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The Creative Echo Chamber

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The Creative Echo Chamber

Fresh ideas and new perspectives are the lifeblood of great work. But what happens when inspiration and affirmation routinely come from the same place—not from the intended audience but rather from a group of like-minded colleagues? Unconscious bias and homogeny of thought stifle originality, giving rise to an insidious force that threatens any creative business: the Creative Echo Chamber.

Ketchum and Fast Company commissioned a survey of 500 professionals in creative fields to assess the prevalence and impact of this type of groupthink (check out our panel on this topic at the Cannes Lions International Festival of Creativity here).

A majority of creatives, we learned, believe they work in an echo chamber. They also believe that unconscious biases and homogeny of thought are inherent at many companies, mainly due to internal leadership, conversations with like-minded peers, and media that aligns with one’s own beliefs.
 
CREATIVE PROFESSIONALS BELIEVE THEY WORK IN ECHO CHAMBERS:

  • More than half (54 percent) of those surveyed say they work in a creative echo chamber.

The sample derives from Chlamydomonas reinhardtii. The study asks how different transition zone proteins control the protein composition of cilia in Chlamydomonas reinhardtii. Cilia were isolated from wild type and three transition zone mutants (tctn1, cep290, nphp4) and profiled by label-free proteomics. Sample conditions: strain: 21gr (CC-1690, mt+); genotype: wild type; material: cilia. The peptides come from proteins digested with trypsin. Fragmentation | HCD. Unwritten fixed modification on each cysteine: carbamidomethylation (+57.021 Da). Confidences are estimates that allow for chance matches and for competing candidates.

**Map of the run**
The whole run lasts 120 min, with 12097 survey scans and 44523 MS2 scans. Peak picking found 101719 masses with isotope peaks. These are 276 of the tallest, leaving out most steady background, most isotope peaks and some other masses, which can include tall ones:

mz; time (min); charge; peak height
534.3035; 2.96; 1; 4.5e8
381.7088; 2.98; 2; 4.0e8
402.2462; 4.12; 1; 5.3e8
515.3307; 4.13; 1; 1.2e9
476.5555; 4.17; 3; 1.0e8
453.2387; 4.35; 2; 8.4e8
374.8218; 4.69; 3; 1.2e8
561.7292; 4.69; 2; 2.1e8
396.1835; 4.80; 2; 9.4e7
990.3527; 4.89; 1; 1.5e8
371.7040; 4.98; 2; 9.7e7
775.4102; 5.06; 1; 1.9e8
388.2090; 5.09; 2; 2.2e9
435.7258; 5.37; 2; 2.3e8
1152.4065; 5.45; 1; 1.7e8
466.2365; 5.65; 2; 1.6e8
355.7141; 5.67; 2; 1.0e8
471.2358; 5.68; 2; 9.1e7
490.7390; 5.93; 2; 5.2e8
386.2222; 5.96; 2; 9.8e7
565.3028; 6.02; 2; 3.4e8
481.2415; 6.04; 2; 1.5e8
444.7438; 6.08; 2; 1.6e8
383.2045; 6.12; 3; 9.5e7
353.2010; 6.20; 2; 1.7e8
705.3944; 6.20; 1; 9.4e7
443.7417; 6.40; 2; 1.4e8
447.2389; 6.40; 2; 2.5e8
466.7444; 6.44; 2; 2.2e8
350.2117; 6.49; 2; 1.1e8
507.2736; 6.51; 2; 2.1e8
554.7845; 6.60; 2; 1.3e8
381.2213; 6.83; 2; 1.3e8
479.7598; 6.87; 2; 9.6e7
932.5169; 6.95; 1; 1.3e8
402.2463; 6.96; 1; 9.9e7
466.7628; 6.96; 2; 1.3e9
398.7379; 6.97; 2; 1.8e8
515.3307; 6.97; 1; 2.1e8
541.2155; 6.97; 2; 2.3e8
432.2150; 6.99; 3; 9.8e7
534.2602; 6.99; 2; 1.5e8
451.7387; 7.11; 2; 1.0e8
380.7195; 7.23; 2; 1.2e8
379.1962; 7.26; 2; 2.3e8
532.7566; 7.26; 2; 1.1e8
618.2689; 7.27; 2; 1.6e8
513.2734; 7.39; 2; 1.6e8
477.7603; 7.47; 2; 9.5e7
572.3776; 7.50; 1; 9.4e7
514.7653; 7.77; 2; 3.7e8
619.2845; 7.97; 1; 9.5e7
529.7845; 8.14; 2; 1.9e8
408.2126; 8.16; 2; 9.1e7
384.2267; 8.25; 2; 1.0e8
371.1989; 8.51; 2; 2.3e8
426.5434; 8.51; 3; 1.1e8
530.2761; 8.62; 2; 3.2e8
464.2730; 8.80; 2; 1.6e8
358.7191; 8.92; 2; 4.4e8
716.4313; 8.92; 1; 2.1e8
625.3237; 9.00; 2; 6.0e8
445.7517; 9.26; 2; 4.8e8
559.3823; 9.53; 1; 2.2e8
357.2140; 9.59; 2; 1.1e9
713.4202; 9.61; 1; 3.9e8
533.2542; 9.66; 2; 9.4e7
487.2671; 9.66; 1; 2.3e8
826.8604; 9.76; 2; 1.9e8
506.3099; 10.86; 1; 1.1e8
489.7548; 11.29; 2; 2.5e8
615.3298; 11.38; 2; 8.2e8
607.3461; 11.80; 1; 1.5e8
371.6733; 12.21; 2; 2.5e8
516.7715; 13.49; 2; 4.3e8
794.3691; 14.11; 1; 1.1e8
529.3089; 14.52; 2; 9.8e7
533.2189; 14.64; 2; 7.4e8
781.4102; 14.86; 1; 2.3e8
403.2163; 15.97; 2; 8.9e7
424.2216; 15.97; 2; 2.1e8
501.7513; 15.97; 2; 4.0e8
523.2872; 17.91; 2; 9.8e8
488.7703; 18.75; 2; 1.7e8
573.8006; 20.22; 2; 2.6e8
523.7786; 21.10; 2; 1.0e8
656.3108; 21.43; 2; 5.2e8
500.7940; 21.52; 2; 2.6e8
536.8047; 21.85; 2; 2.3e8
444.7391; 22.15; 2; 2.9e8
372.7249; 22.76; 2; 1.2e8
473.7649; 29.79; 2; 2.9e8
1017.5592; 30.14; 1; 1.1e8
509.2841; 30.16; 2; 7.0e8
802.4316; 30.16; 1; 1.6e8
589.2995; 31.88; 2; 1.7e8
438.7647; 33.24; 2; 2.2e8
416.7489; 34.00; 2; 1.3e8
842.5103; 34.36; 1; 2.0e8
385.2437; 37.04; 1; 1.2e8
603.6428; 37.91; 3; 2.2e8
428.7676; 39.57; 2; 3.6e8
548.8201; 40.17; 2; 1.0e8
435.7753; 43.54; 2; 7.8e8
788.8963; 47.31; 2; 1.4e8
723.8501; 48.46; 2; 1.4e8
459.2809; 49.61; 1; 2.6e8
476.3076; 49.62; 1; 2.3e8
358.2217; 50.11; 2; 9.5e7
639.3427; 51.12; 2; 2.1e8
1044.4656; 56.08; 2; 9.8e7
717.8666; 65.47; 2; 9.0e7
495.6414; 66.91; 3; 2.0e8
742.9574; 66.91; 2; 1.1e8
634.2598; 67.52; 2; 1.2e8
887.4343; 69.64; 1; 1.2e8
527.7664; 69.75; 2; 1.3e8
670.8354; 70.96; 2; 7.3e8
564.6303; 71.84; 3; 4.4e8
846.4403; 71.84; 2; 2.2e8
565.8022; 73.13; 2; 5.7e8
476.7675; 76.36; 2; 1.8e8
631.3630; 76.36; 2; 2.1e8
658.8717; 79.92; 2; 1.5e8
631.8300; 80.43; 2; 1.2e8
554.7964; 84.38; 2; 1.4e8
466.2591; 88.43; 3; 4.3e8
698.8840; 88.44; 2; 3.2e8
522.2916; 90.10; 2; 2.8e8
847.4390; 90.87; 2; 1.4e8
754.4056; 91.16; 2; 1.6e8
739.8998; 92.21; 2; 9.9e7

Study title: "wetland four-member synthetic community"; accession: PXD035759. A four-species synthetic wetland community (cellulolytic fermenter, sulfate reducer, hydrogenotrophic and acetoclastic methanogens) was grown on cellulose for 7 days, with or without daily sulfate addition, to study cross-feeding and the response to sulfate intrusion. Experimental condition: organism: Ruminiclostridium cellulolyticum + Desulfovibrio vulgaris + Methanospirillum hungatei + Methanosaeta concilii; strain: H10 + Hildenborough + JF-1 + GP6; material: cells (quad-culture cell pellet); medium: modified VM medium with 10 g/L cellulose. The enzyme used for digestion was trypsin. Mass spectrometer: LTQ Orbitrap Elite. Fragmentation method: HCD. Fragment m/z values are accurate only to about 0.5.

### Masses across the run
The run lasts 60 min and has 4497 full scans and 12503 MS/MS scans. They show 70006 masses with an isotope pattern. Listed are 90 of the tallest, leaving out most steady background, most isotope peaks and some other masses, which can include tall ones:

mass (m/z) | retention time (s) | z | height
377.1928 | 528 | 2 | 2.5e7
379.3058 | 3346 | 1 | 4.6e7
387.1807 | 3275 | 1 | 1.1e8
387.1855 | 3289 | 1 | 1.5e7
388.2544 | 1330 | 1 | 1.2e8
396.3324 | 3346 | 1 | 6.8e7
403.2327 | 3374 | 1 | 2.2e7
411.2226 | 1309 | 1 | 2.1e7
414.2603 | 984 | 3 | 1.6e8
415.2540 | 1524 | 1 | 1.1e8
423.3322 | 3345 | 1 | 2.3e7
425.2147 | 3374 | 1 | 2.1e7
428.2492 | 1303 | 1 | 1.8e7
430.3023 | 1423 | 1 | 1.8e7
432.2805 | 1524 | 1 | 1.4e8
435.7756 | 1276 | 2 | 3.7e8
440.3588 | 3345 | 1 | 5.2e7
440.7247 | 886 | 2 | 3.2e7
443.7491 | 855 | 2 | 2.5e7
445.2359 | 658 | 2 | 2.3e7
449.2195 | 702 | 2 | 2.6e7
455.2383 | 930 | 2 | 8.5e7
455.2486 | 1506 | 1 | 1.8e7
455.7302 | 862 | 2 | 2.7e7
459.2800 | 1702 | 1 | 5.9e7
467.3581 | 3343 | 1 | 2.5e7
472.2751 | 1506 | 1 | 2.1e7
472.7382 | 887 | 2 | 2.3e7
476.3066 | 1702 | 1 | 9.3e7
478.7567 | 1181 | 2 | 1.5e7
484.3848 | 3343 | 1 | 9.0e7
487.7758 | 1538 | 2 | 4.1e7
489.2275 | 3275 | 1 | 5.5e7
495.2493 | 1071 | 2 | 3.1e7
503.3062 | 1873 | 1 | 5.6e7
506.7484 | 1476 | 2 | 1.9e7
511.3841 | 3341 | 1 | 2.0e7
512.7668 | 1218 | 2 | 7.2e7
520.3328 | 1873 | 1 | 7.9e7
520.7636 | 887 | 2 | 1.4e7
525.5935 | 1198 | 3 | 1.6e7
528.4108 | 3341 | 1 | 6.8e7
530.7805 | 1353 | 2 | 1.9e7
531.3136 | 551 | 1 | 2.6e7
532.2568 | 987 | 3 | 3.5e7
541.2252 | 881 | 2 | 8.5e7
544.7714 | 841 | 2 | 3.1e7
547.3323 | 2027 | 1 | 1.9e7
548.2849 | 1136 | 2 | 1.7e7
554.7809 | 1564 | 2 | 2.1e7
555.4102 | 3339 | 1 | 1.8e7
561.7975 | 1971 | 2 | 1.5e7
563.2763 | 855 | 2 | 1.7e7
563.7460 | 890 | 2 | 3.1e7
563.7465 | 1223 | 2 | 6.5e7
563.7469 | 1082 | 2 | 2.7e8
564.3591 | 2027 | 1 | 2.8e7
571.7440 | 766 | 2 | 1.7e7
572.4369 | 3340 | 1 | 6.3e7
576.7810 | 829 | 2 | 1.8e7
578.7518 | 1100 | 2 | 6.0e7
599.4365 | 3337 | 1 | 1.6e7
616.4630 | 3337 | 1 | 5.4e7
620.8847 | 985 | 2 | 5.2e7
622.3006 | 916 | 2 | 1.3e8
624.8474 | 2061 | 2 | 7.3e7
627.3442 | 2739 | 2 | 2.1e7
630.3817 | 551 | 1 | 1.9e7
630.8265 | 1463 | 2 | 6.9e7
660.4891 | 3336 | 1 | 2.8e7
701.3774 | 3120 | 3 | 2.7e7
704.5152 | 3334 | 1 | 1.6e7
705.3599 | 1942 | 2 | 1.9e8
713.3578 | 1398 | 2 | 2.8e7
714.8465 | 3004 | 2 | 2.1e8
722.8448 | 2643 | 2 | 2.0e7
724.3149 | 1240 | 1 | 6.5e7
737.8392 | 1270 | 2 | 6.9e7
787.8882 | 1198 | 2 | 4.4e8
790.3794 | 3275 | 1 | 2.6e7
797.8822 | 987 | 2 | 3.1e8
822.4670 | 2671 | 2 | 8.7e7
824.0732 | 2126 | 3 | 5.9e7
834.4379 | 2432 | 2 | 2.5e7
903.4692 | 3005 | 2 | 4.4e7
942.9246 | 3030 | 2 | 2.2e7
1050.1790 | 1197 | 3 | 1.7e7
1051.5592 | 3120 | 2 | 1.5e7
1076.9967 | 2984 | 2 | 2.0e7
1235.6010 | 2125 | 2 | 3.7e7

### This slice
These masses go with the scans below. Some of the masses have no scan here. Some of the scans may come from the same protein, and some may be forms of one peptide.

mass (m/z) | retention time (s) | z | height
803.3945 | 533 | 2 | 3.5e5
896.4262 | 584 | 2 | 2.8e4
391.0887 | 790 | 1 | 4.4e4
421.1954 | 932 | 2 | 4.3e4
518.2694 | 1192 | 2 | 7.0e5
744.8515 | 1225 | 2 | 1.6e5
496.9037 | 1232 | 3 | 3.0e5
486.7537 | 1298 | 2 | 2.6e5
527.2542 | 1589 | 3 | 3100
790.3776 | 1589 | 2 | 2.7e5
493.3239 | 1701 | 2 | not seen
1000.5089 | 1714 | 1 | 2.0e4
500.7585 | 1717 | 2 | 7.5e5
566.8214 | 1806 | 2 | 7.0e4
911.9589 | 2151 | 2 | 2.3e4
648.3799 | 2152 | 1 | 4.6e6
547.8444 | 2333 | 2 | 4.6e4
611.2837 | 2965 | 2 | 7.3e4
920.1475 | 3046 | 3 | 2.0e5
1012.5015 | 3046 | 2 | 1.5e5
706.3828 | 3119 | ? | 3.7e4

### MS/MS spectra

• Respondents identified conversations with peers (54 percent), company leadership (64 percent), and news (54 percent) that confirms and aligns with their beliefs and assumptions to be leading causes.

 
To break out of this bubble, respondents overwhelmingly believe in fostering diverse thinking. They emphasize hiring outside of the usual networks and industries, actively changing the work culture, and prioritizing recruitment of those with varied backgrounds (cultural, economic, educational) and varied skills.
 
THERE IS A NEED TO RESTRUCTURE HOW WE RECRUIT DIVERSE VOICES FOR OUR BUSINESSES:

  • Nearly 35 percent of our respondents agreed that hiring outside of their networks or from outside the industry is needed to hire people with fresh ideas and mind-sets.
  • Prioritizing the inclusion of people (21 percent) with diverse backgrounds and ways of thinking should be a priority on how to remedy groupthink and creative thinking.
  • 10 percent of surveyed creative professionals believed changing the work culture, such as encouraging communication across teams and creating a more inclusive environment, is a step in the right direction to eliminate echo chambers.

 
The elimination of creative echo chambers is more than a creative challenge—it’s a business imperative.